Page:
(Last Updated on June 12, 2014 by Editor)
ZIMBABWE – The Competitions and Tariffs and Commission has started gathering information, which may result in a fully fledged investigation on alleged uncompetitive behaviour by Econet Wireless.
CTC has arranged a meeting with Econet officials to ascertain the facts around the allegations for them to develop a background position of the challenges they are being accused of by various business entities.
The commission will engage the Reserve Bank of Zimbabwe and the Postal and Telecommunications Regulatory Authority of Zimbabwe as regulators of banks and mobile network operators to better understand the regulatory issues around mobile money business. “We are making preliminary investigations on allegations levelled against Econet Wireless of its uncompetitive behaviour on the telecommunications side.
“The commission is still establishing facts and doing interviews with complainants who have levelled allegations against Econet,” a source who could not be named for professional reasons said. Various entities have raised complaints against Econet, alleging that the mobile network is involved in uncompetitive behaviour and monopolistic practices.
In the forefront has been the banking sector, which has raised issues with Econet with regards to the opening up of mobile banking streams and a directive that all suppliers to Econet have to have an account with Steward Bank.
Econet clashed with banks after it agreed in February 2014 to connect banks onto the USSD platform for other value added services but ended up creating a separate USSD to EcoCash for banks in particular for mobile money transfer services.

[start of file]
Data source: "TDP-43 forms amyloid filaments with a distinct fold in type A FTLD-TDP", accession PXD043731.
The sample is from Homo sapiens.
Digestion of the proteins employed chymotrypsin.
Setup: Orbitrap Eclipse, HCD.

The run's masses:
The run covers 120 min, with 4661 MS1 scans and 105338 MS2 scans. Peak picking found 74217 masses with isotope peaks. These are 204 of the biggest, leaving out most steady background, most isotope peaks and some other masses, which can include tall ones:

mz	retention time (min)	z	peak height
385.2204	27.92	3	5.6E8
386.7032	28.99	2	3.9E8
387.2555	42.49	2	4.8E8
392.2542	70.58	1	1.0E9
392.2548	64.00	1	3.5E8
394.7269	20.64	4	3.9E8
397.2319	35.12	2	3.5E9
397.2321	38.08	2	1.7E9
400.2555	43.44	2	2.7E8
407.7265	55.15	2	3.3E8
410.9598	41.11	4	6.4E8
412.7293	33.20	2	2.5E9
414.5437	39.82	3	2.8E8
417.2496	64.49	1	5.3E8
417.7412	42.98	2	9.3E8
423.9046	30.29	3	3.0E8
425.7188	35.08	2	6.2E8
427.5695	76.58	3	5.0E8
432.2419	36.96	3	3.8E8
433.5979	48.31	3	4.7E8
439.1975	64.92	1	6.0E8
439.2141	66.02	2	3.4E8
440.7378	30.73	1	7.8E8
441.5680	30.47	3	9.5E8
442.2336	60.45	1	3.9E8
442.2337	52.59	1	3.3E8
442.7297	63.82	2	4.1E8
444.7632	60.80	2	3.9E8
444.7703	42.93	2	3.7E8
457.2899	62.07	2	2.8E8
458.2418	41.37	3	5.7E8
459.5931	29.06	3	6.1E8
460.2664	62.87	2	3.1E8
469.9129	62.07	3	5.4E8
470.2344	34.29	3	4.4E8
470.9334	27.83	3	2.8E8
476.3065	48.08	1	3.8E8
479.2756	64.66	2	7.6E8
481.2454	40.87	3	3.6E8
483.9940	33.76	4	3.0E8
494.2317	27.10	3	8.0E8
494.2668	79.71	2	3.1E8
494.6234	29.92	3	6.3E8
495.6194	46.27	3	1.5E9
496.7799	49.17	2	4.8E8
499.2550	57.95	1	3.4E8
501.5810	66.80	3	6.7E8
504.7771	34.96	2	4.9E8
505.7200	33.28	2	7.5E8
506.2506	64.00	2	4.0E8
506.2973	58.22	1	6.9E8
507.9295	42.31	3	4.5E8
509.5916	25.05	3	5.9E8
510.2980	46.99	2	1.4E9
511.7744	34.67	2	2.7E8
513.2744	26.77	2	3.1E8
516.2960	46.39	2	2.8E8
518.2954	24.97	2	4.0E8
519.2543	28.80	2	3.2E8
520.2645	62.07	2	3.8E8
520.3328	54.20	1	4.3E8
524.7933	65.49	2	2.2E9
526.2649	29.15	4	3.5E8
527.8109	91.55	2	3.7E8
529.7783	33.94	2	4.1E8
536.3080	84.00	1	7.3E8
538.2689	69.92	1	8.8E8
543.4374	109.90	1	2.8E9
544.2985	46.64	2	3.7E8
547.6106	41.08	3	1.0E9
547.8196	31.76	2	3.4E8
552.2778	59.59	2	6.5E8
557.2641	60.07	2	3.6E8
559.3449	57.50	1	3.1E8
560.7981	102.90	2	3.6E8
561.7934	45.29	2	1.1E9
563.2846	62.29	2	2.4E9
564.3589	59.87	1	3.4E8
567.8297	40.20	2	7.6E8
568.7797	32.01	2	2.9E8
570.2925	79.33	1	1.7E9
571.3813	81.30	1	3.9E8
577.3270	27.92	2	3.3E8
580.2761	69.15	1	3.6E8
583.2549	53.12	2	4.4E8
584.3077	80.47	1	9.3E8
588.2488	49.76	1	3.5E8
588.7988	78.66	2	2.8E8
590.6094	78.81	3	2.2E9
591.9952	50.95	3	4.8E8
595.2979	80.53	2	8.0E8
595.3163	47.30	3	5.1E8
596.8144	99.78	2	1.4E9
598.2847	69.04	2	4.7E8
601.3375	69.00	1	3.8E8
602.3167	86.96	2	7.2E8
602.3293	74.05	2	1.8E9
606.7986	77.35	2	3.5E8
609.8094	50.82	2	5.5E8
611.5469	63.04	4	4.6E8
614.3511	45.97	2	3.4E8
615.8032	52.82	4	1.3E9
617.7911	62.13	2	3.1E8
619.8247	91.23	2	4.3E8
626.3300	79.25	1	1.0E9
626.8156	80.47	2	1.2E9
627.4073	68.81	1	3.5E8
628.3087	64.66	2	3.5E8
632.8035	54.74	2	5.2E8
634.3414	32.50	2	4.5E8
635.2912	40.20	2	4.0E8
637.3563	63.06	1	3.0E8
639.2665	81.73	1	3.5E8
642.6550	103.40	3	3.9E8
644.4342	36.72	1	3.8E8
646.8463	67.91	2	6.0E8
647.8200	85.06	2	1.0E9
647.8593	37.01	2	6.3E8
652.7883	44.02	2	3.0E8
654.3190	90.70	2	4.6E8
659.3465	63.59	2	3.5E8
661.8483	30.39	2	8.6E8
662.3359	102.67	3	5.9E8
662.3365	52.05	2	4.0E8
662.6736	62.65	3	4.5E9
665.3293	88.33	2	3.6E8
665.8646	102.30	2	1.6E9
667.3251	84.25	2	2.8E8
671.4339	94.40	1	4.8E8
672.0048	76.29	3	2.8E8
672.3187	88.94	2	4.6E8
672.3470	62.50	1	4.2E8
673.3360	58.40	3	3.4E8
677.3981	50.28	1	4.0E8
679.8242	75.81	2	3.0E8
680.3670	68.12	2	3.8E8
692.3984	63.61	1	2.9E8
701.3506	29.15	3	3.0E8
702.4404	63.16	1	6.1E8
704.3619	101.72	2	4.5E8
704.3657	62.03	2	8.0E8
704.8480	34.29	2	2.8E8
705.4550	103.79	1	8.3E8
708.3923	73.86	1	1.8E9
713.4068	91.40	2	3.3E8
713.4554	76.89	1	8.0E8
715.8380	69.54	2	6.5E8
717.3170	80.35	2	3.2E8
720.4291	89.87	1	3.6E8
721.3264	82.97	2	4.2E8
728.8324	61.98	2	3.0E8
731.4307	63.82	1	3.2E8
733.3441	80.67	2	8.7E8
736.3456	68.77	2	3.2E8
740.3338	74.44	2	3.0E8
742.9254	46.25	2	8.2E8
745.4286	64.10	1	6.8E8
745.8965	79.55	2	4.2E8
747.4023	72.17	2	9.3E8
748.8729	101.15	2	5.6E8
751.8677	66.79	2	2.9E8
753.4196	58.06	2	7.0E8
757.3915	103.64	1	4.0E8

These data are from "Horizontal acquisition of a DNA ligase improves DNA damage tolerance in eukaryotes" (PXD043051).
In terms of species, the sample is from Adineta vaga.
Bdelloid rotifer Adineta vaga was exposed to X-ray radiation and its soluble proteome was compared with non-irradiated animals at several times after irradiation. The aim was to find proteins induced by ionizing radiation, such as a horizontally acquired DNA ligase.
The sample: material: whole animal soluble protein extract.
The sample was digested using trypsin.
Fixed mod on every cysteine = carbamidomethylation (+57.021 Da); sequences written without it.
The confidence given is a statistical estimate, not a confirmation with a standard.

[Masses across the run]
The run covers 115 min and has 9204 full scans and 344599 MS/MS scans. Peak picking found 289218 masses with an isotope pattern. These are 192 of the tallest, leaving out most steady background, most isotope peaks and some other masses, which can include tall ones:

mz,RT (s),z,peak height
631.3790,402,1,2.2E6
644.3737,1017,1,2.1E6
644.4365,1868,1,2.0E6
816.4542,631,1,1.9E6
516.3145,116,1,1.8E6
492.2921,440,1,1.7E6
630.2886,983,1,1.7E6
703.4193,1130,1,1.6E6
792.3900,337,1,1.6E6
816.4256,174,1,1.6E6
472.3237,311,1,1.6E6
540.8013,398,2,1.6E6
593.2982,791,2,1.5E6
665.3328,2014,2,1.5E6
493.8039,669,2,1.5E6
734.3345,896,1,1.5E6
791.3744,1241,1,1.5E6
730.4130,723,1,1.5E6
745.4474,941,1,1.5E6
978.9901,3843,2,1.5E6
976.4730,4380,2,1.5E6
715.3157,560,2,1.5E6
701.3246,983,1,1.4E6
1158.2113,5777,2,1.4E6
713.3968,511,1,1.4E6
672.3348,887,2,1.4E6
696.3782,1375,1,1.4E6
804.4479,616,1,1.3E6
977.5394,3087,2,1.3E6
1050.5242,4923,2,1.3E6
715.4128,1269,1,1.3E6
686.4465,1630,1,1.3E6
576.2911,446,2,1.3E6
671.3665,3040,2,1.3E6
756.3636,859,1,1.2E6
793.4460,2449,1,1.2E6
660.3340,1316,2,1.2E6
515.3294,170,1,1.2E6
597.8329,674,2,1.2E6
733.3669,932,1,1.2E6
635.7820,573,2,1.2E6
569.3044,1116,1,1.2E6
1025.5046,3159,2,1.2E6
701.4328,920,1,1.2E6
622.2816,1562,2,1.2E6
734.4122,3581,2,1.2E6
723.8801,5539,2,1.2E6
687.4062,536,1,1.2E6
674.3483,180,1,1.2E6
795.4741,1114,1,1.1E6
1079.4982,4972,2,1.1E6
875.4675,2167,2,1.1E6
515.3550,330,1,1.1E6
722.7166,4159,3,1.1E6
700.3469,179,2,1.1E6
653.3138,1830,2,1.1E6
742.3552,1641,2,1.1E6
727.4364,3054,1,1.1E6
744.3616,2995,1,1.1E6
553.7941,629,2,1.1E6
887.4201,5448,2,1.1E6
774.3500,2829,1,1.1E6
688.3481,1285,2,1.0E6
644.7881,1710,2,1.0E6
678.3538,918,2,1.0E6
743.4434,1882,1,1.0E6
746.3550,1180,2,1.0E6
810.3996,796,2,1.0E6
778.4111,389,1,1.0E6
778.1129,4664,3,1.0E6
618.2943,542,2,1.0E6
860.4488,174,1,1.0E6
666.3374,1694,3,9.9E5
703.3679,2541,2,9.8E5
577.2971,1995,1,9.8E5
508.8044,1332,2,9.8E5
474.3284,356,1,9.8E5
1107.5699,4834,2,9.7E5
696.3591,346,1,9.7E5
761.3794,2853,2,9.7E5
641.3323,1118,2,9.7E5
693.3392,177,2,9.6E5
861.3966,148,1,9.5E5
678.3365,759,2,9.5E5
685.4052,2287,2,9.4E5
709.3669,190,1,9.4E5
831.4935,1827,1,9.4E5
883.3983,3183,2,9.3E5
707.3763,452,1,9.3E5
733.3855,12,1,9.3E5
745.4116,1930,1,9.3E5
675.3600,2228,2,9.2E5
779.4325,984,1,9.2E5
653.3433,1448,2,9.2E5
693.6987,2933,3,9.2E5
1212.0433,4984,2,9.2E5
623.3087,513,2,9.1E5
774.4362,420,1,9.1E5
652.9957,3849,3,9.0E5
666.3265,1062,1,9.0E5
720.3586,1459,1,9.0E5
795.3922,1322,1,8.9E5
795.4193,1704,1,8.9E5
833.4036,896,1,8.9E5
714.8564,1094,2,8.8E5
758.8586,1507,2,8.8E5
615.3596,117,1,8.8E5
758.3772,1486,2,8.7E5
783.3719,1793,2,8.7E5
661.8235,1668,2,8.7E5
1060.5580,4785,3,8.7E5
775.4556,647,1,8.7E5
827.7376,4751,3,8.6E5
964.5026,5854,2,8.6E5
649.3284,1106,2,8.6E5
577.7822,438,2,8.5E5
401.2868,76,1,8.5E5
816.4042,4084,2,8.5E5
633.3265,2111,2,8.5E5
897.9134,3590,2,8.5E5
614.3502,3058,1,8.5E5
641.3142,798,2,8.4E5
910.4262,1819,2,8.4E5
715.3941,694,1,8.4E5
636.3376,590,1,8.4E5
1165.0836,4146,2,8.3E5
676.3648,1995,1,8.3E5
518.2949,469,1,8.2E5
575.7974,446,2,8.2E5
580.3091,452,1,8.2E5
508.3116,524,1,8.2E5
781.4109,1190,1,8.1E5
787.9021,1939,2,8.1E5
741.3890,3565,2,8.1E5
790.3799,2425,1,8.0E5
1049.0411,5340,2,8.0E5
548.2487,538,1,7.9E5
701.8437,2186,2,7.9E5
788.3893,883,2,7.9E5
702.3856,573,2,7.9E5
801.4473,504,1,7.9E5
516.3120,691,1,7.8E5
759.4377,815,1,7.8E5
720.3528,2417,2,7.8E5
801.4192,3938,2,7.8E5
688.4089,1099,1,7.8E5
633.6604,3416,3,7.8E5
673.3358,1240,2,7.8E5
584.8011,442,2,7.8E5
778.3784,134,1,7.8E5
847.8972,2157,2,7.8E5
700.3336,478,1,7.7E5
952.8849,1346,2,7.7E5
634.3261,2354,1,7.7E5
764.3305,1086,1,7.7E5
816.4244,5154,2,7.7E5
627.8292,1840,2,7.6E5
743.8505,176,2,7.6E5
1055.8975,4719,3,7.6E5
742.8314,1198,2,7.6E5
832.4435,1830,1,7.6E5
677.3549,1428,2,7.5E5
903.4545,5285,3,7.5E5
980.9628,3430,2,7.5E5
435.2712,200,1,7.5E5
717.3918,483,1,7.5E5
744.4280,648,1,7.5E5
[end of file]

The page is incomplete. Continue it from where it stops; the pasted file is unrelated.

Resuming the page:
The implications for setting up a separate USSD for banks were that Econet would be able to charge banks a separate tariff which is much higher than the prevailing SMS charges and also much higher than what Econet is charging those who are hooked onto EcoCash.
This is viewed as an unfair trade practice as it is designed to make banks’ mobile money transfer services uncompetitive in comparison to Econet’s own product. The tariff is also significantly higher than what other mobile network providers are charging for a similar service.
Banks feel strongly that being put on a separate USSD platform to EcoCash would enable Econet to disconnect banks without inconveniencing its clients on the EcoCash platform. “Econet can throttle or stifle that service in violation of any service level agreements that may be in place because of its immense power,” the source said.
Banks are of the opinion that the proposed charge of $0,30 was too high given that an SMS was currently costing less than $0,05.
Banks felt the charge was too high and was meant to be expensive for any product that the banks would want to provide. Meanwhile, the High Court will soon make a determination on allegations levelled against Innscor Africa Limited by the CTC.
The allegations stem from Innscor’s acquisition of a controlling stake in the country’s largest miller, National Foods Limited.
Innscor increased its shareholding in Natfoods to 49,9 percent from 36 percent between 2003 and 2011.
The company subsequently reduced its shareholding to 37 percent after disposing off 11 percent for $11,7 million — to Tiger Brands of South Africa in 2011.
CTC assistant director (Competition) Mr Benjamin Chinhengo confirmed the development. “The case is now under the jurisdiction of the High Court and a ruling is expected anytime soon then we can furnish you with more details,” said Mr Chinhengo.